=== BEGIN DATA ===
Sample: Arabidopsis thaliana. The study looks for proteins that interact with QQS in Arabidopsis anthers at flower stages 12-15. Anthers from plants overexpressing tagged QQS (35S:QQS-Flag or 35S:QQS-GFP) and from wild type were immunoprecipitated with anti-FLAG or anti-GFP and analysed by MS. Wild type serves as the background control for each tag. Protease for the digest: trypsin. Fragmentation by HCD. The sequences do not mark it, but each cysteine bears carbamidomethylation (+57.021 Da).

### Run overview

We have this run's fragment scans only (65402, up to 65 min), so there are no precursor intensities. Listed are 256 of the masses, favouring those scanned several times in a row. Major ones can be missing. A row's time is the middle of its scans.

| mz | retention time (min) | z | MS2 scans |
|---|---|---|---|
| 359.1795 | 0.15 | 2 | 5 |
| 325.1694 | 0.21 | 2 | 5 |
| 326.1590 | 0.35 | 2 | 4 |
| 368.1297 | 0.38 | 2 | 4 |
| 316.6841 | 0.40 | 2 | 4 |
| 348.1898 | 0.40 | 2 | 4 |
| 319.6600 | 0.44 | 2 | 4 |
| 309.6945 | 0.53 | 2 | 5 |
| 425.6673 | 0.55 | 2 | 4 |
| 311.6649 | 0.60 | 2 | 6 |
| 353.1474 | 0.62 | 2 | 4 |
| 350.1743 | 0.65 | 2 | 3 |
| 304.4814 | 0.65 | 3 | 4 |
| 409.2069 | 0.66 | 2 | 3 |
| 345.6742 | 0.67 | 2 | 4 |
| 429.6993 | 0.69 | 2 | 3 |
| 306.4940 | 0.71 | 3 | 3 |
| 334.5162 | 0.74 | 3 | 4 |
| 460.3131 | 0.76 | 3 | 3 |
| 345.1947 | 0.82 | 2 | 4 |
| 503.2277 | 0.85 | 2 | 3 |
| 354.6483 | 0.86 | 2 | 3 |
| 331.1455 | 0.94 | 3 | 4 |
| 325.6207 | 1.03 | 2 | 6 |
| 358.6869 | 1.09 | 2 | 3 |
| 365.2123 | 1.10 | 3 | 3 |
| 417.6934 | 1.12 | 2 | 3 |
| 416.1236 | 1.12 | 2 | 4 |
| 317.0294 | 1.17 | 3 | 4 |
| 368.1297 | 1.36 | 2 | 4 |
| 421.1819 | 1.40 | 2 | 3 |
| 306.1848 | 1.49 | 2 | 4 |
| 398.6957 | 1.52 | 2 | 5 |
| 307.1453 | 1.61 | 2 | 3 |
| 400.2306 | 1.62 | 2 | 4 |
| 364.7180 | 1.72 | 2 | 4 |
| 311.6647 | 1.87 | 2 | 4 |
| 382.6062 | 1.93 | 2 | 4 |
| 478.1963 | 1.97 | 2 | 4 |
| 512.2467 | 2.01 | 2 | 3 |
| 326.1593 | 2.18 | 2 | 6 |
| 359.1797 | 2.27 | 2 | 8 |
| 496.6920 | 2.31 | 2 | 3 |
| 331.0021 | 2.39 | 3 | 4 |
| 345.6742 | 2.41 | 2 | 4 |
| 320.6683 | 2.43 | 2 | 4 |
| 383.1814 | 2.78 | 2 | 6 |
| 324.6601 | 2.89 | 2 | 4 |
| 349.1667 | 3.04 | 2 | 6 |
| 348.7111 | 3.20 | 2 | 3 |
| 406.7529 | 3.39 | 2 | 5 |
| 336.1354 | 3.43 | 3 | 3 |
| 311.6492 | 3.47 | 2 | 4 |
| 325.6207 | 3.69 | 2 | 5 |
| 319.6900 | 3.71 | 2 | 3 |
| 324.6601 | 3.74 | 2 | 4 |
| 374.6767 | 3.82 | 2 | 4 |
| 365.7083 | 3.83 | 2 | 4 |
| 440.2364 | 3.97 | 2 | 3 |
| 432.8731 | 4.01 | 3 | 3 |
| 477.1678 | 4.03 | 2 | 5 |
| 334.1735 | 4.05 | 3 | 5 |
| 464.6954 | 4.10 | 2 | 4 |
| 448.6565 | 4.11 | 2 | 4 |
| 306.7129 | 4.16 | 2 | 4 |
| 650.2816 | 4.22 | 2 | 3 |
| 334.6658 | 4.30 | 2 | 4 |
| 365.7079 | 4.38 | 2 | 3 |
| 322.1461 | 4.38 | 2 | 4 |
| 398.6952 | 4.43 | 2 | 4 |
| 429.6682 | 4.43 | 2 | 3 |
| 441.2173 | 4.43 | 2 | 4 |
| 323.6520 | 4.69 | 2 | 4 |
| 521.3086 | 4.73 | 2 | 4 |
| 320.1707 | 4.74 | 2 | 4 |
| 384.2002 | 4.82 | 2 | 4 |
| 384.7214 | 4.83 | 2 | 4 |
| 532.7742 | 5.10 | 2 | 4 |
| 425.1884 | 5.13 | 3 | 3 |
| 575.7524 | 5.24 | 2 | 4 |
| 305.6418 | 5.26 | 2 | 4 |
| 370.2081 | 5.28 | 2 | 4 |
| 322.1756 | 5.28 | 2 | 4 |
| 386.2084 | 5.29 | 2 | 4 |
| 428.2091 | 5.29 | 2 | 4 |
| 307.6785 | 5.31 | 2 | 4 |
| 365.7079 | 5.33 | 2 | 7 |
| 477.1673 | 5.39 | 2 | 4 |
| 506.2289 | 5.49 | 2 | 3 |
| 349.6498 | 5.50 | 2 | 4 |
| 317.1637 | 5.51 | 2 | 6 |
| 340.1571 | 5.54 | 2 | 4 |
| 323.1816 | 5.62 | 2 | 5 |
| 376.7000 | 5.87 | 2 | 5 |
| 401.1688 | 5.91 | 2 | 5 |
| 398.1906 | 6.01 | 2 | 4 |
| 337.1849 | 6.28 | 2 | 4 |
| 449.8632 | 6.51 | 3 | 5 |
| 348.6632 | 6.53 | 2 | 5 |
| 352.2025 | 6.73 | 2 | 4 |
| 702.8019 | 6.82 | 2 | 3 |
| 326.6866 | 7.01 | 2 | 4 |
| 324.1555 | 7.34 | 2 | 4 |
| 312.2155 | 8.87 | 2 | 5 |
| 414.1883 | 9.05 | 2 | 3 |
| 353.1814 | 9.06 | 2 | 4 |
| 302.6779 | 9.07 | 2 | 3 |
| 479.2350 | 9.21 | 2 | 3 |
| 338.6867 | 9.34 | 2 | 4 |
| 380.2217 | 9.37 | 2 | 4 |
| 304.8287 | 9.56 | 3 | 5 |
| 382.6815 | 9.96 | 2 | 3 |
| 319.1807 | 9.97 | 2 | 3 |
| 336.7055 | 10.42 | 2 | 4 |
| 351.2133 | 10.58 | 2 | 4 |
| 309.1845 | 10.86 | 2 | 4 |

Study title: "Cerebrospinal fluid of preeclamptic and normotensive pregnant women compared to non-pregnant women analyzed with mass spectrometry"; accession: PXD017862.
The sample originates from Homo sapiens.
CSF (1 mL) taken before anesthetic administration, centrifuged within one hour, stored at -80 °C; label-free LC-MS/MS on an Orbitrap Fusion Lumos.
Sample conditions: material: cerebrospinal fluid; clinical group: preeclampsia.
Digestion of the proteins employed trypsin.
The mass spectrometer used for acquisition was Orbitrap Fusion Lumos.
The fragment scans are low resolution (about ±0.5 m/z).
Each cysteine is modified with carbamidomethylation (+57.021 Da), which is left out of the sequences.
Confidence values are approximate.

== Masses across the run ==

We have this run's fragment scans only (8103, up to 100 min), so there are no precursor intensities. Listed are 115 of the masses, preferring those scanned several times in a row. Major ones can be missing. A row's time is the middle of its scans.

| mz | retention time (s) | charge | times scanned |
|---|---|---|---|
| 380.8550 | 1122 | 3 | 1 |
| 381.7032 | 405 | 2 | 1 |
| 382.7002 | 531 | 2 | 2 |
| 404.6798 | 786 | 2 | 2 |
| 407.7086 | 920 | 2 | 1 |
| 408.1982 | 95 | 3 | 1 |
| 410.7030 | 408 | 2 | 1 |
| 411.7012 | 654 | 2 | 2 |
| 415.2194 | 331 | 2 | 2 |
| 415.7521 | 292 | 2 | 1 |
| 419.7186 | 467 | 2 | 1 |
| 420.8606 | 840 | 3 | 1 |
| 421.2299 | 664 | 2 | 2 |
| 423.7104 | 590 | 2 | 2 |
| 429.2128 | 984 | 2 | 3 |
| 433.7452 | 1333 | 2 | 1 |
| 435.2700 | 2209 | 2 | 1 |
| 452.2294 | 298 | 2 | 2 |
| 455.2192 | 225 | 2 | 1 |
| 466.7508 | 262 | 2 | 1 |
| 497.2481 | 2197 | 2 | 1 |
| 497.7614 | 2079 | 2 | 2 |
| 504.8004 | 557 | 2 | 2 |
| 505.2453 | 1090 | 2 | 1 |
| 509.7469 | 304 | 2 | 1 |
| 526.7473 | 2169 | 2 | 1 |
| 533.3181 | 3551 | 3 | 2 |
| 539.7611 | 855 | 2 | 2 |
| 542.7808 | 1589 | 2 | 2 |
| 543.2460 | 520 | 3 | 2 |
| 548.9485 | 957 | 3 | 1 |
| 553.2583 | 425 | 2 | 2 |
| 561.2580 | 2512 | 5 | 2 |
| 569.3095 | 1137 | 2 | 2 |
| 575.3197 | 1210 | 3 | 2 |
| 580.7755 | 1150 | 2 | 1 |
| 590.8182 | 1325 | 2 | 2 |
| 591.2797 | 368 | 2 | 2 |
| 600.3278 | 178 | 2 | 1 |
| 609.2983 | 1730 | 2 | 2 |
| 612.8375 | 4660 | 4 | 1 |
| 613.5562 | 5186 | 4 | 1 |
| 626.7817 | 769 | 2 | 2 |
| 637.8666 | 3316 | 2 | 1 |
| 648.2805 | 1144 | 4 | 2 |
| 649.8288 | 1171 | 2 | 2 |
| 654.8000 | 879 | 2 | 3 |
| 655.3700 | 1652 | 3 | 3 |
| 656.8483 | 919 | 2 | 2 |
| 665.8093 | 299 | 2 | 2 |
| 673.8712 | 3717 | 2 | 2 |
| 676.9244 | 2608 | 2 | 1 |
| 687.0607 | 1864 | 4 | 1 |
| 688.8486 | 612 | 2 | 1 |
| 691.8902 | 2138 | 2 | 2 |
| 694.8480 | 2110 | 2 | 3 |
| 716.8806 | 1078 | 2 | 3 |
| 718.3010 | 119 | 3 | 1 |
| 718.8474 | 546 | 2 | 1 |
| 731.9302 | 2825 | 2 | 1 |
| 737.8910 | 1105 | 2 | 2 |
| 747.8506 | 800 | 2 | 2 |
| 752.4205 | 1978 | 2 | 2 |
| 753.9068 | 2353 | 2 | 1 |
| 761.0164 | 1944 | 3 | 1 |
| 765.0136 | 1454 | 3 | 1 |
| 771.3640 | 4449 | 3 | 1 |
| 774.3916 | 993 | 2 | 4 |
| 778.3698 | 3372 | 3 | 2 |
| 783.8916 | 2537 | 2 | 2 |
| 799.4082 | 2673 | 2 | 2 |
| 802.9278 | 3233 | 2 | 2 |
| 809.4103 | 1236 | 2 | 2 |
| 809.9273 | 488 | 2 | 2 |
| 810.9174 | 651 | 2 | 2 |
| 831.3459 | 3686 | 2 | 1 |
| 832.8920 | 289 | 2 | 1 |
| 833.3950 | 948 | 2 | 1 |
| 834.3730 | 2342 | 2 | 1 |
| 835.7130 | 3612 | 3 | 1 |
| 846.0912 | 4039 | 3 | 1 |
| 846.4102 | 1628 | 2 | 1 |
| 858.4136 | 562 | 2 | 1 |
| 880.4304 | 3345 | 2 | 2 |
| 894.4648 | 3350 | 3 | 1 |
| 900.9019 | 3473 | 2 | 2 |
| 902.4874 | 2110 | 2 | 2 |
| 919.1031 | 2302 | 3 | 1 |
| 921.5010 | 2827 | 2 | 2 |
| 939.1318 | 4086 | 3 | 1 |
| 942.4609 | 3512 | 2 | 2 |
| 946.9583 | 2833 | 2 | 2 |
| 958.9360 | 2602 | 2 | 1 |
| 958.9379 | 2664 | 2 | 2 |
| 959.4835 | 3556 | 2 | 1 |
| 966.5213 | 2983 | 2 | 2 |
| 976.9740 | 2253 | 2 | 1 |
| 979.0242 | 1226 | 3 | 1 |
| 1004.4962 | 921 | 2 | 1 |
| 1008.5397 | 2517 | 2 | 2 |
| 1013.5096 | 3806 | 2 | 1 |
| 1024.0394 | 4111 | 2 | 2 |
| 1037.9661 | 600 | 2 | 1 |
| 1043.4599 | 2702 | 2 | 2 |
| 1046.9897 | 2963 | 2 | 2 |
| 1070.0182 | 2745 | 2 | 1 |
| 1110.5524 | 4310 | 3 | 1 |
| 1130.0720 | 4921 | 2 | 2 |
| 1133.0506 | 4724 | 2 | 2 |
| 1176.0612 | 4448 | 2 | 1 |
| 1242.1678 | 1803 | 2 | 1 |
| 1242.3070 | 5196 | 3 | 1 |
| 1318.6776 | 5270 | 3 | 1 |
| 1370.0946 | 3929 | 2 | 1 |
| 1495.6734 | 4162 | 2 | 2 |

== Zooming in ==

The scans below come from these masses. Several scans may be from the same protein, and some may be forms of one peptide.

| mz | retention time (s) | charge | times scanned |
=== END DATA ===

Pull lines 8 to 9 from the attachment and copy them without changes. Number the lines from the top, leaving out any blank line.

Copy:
| 326.1590 | 0.35 | 2 | 4 |
| 368.1297 | 0.38 | 2 | 4 |